With more than 25 years of experience in produce, Shelford was well suited for his new position, having worked for both MBG and Hortifrut. A graduate of Cornell University, where he earned an undergraduate degree and MBA, Shelford served as a district manager for MBG from 1976 to 1983 and then was named general manager of MBG from 1983 to 1994, during which time annual revenues grew from $10 million to $40 million. After a stint as director of berry marketing for Gargiulo, Inc., he became president of Hortifrut, a position he held for four years before taking over Global Berry.
Because of their seasonal compatibility, MBG and Hortifrut were natural partners. Under the terms of their agreement, both parties retained their status as separate companies, but all of Hortifrut's importing, distribution, and sales functions were absorbed by Global Berry. MBG continued to market its own processing fruit while contracting fresh sales to Global Berry. The products would also be labeled under each company's existing labels. The new entity set up its headquarters in Naples, Florida. Staffed by a combination of Hortifrut and MBG personnel, sales offices were located in Dallas, Texas; Tampa, Florida; and Grand Junction, Michigan. Global Berry's stated goal was to become the world's top supplier of fresh blueberries, blackberries, golden raspberries, raspberries, and red currants. The company was also interested in becoming a year-round supplier of strawberries, by far the most popular item in the berry category and a key to future growth.
Global Berry enjoyed a successful launch. After a year in business, Shelford told the publication Grocery Headquarters, "Our produce buyers like the way we do business; they like having the ability to develop a relationship with one person as their berry source. Plans for the future are to service customers the best way possible. We're convinced that execution is more important than strategy sometimes. A lot of people have great strategies, but great strategies poorly executed are not as good as consistent strategies executed well."
In 2002, Hortifrut took steps to dramatically increase blueberry production over the next several years. The plan was to add new plantations so that the company could produce more than three million trays from 1,000 hactares of land. While this was an important development for Global Berry, it was overshadowed in significance in September 2002, when it was announced that Naturipe Berry Growers would become an equal partner in the joint venture. As a result of adding Naturipe strawberries, Global Berry was in a position, in the words of Shelford, "to offer a year-round of supply of the entire berry category." According to Hortifrut's Moller, Global Berry "will now be capable of providing promotional volumes with creative cross promotional opportunities so that we may better serve our customers." The importance of strawberries was reflected in the group's 2002 sales numbers for berries in America. Strawberries accounted for $939.7 million in volume, followed by blueberries with $141 million, raspberries with $80.9 million, and blackberries with $21.2 million. The future for Global Fruit also appeared promising because of consumers' greater awareness of the health benefits of incorporating berries into their daily diet, supermarkets' creating permanent "Berry Patch" sections in their produce departments, the development of new varieties of berries able to survive in a variety of climates (thus allowing for greater availability of berries year-round), and innovations in shipping that provided reliable "cold chain" management to insure that a highly perishable product like berries could be reliably delivered at the highest quality. In order to better serve retailers and focus the company's marketing efforts, Global Berry began to move all of its products to the Naturipe brand in 2003.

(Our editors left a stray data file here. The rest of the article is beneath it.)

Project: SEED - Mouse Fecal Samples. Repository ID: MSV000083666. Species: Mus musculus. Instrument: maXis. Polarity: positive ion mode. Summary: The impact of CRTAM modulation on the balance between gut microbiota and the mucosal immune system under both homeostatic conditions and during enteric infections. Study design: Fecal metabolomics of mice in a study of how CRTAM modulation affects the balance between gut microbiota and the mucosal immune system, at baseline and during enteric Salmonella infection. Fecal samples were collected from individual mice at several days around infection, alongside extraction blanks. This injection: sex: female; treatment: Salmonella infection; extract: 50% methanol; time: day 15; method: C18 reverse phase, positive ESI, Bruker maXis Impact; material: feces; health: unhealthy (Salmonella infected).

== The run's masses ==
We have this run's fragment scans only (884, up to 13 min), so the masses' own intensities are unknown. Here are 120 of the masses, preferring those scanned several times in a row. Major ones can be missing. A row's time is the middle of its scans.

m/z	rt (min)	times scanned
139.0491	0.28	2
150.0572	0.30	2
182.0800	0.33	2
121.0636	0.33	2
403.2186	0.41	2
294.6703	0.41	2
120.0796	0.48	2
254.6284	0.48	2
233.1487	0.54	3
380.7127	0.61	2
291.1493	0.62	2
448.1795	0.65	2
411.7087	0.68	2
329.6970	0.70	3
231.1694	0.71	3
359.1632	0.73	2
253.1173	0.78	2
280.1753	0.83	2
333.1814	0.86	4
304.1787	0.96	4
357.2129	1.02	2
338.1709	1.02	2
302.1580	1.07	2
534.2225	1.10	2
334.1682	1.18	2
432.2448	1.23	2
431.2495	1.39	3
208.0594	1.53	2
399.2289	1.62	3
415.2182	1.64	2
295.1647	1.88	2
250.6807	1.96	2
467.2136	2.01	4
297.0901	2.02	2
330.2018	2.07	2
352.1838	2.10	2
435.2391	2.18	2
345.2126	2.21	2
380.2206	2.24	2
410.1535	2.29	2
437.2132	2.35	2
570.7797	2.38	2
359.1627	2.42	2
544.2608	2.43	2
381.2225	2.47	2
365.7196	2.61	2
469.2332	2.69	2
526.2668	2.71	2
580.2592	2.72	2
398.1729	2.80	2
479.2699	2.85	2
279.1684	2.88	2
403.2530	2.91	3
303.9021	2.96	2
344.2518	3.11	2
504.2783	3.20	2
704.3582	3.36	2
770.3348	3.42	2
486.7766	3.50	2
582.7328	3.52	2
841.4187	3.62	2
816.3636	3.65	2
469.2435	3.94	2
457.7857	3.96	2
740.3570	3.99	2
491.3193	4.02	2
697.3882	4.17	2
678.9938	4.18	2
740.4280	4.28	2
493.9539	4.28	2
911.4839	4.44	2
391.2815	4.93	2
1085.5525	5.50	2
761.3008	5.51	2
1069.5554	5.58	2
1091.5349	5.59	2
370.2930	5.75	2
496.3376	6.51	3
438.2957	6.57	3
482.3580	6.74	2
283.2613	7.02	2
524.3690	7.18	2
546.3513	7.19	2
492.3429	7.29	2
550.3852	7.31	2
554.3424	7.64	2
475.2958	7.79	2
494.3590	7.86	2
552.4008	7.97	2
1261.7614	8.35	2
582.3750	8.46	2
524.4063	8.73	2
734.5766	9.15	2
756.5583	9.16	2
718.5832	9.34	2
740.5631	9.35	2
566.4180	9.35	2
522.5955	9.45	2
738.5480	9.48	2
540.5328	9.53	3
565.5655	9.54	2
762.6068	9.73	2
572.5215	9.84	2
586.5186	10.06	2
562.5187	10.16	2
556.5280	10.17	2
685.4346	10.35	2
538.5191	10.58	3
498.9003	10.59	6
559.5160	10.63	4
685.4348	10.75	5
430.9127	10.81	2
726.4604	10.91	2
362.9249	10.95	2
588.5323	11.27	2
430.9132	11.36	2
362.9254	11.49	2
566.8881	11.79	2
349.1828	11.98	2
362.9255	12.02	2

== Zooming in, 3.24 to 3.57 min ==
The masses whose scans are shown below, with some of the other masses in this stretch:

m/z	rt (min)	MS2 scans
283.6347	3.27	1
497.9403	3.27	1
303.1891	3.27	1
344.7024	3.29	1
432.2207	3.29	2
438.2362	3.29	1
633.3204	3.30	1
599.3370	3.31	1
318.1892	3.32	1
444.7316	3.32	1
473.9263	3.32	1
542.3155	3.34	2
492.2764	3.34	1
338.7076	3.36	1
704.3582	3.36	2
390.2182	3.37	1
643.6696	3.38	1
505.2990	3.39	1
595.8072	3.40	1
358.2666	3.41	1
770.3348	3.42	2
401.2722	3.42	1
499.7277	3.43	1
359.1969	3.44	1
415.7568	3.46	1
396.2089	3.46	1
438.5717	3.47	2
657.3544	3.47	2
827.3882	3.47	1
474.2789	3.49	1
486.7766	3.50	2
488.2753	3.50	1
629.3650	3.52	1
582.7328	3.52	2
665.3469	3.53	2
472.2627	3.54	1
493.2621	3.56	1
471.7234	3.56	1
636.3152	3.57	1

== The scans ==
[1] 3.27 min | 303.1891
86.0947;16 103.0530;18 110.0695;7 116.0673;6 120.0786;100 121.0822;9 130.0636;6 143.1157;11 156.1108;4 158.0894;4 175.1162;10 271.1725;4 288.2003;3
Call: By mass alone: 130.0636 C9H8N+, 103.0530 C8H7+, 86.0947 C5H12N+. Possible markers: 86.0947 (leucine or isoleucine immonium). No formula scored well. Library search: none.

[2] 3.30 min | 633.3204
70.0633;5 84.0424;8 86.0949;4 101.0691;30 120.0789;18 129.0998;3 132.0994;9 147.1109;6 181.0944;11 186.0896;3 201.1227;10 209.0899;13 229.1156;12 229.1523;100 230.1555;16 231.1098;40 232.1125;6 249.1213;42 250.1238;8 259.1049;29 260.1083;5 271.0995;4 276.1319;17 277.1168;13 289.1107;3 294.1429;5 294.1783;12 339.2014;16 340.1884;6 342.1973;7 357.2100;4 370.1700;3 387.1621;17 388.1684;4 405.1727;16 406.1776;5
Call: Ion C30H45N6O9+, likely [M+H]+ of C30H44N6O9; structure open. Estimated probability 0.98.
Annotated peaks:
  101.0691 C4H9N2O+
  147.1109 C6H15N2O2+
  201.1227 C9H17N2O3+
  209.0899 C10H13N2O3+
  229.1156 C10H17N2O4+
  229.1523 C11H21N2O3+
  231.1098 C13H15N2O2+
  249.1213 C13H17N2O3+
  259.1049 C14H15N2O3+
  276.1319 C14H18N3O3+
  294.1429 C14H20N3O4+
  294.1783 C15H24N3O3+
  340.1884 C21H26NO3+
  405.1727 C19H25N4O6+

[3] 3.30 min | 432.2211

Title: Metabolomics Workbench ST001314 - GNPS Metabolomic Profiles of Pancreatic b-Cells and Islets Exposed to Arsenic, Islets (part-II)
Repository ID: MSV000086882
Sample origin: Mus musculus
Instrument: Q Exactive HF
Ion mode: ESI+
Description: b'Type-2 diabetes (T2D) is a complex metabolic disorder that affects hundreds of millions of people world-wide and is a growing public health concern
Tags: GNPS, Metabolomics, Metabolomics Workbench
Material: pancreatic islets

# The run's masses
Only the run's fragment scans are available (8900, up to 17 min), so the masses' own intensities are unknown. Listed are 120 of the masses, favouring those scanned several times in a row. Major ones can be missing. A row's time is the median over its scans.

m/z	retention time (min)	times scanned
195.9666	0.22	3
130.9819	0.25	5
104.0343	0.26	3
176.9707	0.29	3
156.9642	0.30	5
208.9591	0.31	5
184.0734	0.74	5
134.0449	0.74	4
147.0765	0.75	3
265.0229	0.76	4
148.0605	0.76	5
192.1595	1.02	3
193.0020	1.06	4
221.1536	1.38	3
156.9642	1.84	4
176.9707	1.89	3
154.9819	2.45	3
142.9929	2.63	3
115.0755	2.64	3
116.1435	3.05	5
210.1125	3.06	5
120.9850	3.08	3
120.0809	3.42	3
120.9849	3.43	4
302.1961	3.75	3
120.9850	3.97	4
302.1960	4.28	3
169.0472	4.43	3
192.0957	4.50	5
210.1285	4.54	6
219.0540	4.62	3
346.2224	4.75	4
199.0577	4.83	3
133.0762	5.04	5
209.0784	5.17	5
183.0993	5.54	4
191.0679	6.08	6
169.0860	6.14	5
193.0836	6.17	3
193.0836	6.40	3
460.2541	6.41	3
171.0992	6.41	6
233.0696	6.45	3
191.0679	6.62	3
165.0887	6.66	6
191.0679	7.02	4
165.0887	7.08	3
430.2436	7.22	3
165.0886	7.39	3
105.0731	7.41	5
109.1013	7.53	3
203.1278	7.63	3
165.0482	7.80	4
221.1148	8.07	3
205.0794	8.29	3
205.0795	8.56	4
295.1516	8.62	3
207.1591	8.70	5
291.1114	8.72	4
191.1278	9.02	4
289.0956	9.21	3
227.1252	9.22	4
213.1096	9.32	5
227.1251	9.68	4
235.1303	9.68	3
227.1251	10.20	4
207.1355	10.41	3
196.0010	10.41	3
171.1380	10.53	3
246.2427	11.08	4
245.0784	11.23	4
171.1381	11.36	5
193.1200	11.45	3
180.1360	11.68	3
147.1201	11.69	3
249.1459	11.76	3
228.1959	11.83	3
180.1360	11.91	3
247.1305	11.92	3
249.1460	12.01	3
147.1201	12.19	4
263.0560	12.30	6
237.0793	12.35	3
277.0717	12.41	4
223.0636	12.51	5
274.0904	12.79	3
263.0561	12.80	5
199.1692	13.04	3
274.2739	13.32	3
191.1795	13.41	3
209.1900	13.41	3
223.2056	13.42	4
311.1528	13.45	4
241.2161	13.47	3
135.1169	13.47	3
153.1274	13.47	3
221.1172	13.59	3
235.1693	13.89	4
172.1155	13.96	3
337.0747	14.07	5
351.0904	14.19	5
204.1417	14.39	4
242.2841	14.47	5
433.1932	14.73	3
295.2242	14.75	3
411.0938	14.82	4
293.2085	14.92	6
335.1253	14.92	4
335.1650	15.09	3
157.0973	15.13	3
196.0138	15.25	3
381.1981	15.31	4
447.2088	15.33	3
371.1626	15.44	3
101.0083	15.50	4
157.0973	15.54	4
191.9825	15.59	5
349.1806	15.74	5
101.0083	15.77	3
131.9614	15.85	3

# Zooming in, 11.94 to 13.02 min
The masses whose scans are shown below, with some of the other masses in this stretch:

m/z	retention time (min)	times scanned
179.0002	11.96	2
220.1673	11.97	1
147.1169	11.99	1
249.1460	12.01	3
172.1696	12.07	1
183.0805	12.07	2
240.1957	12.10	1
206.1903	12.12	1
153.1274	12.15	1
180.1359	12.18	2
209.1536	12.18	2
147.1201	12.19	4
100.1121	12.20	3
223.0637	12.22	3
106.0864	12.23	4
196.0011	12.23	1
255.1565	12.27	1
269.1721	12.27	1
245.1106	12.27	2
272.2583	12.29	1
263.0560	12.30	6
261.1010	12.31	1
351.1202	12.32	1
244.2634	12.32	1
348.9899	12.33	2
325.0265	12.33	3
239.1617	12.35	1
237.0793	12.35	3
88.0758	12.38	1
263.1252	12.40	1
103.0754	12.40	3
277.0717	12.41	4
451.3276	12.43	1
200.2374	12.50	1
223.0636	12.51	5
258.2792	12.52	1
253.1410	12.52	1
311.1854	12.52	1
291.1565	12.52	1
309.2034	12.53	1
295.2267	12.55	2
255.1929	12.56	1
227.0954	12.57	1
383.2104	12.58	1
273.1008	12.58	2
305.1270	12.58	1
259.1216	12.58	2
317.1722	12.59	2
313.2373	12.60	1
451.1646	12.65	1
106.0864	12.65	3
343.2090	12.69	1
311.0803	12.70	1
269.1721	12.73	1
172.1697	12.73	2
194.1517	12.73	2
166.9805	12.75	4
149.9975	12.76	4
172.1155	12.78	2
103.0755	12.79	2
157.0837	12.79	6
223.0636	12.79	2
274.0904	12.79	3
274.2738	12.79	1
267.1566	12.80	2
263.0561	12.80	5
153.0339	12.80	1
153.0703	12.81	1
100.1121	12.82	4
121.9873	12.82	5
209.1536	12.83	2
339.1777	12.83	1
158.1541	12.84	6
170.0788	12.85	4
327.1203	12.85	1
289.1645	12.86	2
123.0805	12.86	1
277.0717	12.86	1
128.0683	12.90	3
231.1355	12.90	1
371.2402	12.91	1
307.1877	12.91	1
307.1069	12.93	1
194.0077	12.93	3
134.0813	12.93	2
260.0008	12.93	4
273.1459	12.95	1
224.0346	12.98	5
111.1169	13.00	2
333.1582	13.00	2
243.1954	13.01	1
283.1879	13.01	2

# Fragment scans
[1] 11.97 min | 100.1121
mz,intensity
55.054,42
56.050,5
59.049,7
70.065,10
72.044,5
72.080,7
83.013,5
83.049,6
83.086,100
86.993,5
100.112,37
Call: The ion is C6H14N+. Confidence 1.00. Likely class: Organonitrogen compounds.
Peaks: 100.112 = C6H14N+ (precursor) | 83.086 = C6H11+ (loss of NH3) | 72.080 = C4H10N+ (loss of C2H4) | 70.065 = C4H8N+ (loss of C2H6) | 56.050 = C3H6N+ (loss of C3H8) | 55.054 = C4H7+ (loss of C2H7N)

Principal Competitors: Chiquita Brands International, Inc.; Dole Food Company, Inc.; Fyffes plc.
- "Hortifrut Seeks Bigger Bite of Cherry," Financial Times, January 4, 1996, p. 19.
- Howe, Peter J., "A Miracle at the Produce Counter for Shoppers," Boston Globe, February 19, 1997, p. A1.
- Ladage, Megan, "The Impact of Global Produce," Grocery Headquarters, October 2001.
- McLaughlin, Molly, "Profiting From the Berry Patch," Grocery Headquarters, April 1, 2003, p. 77.
- Mark, Imogen, "Chilean Firm Fine-Tunes Art of Exporting Berries," Financial Post, January 9, 1996, p. 45.
- Read, Richard, "Chile's Own Fast Track," Portland Oregonian, November 16, 1997, p. C1.
Source: International Directory of Company Histories, Vol.62. St. James Press, 2004.